Advance care planning is an ongoing process of making decisions about your future health care and includes discussing goals, values and wishes with your caregivers and health care team. In the event you are unable to speak for yourself, it is important that your health care team know and honor your wishes.
Advance care planning is a routine part of cancer care and is applicable for patients in all stages of illness. Conversations should start at diagnosis and be revisited through every phase of treatment. Here are some steps to get started:
Evaluate the quality of life. It is important to think about how you define the acceptable quality of life and how you want to live. What is important to you? If your illness were to worsen, what would be your priorities?
Talk with your health care provider. To make informed decisions about your care, you need to fully understand your disease and your options. Ask your physician to explain your diagnosis, benefits and burdens of treatment options, and prognosis. These may change over time. Continue to discuss your care with your physician as you go. The best care is when patients, caregivers and health care providers work together and communicate goals and wishes on an ongoing basis.
Identify a loved one who can make decisions. This is a person who you trust to speak for you in the event you cannot make decisions for yourself. This can be a trusted family member or friend. This person is called a health care proxy or health care power of attorney. Make sure this person is willing to serve in this role. Consider a ‘backup’ person to appoint in case this person is unavailable.
Discuss your wishes with your loved ones. Have a conversation with those who would be making decisions on your behalf if you are unable to make them yourself. Discuss what quality of life means to you.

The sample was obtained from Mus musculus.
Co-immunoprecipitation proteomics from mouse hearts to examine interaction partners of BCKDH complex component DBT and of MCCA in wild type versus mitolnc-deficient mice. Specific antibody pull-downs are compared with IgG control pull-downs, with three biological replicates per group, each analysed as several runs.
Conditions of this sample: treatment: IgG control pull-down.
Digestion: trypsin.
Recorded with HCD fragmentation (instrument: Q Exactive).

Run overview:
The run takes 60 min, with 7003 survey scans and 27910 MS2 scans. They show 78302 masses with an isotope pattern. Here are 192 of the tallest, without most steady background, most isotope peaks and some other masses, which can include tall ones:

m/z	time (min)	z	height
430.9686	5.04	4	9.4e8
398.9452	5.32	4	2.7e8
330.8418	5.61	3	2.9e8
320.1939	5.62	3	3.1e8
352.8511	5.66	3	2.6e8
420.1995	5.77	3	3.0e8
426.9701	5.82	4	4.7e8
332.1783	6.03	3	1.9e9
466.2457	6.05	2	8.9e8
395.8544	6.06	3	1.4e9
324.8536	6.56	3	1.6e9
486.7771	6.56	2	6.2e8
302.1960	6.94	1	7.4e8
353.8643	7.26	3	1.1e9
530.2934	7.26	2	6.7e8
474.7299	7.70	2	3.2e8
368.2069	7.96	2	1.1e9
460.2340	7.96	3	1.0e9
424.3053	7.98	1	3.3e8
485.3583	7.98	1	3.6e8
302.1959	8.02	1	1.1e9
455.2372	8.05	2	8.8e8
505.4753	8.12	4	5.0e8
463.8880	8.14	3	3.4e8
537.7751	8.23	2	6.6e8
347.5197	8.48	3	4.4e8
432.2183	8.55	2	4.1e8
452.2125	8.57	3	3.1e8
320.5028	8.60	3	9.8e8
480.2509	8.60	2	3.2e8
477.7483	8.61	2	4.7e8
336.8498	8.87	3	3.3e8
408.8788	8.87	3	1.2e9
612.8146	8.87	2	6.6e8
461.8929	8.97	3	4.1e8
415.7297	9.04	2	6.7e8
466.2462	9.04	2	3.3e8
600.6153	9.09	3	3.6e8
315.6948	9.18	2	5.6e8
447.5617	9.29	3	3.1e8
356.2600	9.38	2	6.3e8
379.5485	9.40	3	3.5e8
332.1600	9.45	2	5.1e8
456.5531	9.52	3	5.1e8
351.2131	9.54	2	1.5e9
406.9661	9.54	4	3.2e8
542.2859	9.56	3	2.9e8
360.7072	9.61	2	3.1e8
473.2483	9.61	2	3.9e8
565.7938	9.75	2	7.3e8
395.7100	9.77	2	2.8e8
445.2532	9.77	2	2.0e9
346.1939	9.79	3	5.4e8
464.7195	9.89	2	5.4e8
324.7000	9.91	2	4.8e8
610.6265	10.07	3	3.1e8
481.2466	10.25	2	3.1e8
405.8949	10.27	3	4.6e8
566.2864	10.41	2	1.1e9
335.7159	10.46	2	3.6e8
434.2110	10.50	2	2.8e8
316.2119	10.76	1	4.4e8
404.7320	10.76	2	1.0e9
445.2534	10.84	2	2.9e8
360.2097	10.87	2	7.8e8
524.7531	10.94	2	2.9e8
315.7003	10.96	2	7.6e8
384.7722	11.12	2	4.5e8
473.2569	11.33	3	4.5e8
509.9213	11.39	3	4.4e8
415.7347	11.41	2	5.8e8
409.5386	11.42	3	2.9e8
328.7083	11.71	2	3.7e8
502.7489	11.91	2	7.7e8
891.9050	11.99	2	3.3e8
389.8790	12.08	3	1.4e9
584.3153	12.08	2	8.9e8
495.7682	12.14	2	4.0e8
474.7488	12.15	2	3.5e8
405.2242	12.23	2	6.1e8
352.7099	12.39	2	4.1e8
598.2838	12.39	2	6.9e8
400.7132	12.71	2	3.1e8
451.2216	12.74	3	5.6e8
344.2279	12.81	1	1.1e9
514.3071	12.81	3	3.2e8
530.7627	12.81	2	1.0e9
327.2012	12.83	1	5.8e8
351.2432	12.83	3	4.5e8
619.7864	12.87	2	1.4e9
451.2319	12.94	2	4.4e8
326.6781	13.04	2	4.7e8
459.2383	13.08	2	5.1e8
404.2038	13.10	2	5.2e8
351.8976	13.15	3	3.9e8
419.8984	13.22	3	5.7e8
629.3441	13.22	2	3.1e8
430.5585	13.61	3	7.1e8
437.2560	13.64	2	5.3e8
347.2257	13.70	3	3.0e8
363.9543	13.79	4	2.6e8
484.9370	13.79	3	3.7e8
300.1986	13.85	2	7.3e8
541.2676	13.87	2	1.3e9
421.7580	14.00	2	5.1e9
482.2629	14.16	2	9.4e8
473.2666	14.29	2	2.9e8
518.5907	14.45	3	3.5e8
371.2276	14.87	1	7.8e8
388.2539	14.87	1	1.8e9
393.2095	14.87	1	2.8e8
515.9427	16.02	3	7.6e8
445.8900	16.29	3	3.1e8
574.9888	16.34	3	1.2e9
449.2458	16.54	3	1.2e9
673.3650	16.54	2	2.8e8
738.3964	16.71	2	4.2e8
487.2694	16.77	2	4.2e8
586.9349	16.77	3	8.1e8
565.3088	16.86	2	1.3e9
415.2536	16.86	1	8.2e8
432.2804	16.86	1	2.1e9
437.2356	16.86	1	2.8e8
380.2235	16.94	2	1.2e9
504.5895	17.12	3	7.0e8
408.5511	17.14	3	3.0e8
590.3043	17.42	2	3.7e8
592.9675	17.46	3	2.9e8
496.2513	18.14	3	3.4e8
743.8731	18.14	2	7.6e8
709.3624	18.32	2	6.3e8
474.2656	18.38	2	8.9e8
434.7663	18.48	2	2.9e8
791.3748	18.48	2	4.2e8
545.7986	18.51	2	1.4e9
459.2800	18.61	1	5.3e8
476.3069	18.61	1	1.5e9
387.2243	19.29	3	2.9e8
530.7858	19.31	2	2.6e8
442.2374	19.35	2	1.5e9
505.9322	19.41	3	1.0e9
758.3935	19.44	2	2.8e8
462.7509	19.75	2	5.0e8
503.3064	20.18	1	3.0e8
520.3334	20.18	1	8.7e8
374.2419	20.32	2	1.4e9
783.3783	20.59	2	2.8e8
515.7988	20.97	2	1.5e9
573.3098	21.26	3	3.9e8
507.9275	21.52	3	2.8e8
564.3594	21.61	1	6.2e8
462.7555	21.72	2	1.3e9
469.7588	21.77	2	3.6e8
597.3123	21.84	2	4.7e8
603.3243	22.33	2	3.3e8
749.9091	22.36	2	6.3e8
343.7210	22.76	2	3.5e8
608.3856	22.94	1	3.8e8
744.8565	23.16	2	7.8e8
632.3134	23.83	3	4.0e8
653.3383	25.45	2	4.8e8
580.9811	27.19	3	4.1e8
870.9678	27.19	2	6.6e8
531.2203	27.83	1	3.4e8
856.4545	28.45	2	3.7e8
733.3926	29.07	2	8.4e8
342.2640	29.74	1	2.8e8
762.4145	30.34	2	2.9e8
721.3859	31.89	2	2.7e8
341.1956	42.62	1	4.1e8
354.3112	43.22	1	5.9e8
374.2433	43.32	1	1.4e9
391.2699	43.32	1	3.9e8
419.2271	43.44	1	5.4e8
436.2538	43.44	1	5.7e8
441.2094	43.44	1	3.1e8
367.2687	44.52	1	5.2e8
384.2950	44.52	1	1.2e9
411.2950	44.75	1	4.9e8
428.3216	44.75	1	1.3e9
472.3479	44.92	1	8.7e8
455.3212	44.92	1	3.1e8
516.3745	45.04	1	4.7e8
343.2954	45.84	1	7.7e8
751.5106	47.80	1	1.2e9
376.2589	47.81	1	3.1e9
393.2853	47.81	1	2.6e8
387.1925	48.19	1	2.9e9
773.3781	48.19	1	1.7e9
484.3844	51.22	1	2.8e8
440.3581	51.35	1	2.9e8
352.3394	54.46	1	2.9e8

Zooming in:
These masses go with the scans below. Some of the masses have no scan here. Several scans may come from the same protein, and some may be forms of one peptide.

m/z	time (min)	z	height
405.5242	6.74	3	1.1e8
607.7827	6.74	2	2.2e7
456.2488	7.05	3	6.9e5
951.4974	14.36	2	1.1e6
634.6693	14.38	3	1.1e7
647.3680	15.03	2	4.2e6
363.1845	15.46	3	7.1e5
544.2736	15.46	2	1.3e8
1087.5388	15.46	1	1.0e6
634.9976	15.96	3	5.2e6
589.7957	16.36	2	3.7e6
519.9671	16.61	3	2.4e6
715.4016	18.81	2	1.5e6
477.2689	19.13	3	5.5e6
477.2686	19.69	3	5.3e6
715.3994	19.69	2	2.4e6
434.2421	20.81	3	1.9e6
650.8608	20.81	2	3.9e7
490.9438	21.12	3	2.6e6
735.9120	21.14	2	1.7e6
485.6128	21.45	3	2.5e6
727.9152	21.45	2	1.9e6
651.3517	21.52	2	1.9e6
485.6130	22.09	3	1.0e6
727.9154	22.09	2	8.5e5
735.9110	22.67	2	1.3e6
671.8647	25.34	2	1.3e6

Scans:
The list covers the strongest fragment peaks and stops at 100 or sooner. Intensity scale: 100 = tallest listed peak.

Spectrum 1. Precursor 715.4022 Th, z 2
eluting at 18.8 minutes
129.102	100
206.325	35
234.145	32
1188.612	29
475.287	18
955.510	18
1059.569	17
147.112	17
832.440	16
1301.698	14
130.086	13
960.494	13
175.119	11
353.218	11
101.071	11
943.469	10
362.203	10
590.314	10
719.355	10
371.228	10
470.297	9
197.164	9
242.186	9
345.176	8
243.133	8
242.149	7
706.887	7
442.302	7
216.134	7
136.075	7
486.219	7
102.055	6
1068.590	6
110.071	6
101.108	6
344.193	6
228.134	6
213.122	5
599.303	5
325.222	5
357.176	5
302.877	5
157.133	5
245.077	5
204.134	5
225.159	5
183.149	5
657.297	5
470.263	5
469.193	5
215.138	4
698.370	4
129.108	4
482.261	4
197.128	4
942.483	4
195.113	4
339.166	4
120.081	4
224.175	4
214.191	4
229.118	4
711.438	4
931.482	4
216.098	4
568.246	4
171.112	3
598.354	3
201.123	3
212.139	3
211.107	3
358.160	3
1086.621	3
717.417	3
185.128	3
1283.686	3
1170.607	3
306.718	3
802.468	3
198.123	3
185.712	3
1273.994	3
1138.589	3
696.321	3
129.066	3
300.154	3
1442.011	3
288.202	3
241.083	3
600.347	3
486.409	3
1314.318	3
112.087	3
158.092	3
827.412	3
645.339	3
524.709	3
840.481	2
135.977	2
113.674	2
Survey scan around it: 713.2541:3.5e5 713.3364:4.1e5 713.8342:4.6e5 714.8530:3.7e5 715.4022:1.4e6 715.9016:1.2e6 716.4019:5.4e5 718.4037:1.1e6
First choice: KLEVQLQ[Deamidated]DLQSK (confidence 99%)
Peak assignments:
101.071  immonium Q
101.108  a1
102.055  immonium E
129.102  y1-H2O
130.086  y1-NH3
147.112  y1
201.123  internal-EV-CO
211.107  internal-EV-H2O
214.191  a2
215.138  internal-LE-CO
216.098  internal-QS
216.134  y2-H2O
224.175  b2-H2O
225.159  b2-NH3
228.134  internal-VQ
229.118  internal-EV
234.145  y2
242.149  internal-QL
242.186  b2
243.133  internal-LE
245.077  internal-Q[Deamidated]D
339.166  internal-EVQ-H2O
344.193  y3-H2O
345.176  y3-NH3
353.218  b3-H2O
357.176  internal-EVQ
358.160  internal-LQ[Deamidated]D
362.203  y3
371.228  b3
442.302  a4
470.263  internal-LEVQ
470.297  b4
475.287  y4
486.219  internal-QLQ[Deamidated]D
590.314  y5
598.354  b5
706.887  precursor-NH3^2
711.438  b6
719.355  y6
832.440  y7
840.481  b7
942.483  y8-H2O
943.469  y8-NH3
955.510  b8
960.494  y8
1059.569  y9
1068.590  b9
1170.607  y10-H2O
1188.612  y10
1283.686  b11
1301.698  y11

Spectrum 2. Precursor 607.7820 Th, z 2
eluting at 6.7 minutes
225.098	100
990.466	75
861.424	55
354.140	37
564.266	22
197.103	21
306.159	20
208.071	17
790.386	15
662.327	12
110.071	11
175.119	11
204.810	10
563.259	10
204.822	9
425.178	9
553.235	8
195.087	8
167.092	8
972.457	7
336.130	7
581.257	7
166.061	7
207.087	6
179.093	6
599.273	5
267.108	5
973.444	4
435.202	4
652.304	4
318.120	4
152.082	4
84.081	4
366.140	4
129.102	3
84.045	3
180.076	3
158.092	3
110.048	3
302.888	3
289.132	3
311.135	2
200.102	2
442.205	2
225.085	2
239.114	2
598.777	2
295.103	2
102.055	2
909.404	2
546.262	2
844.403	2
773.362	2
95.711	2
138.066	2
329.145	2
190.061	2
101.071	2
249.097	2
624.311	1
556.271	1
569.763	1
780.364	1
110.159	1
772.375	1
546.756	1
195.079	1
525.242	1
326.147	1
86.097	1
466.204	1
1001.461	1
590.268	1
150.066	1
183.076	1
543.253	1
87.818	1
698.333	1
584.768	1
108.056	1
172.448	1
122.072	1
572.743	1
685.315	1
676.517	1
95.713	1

Complete the paperwork. Completing an advance directive is the best way to put your wishes in writing. You do not need a lawyer to complete these forms. Once completed, you will be asked for a copy to include in your medical record. Below are a few specific types of advance directives in Arkansas:
- Durable Power of Attorney for Health Care: This form allows you to appoint someone you trust to make health care choices for you if you are unable to do so for yourself.
- Living Will: This form allows you to tell your health care team what kind of medical care you would like to have or avoid if you cannot speak for yourself. Interventions such as cardiopulmonary resuscitation (CPR), artificial life support and feeding tubes are a few examples of what might be included in a living will.
- Physician Order for Life Sustaining Treatment (POLST): This is a new, more detailed form for patients with a terminal illness that includes decisions about CPR and life support and is completed with a physician.
For more information about advance care planning, please ask any member of your health care team. Clinical oncology social workers are available to assist with your care.
Links to helpful websites: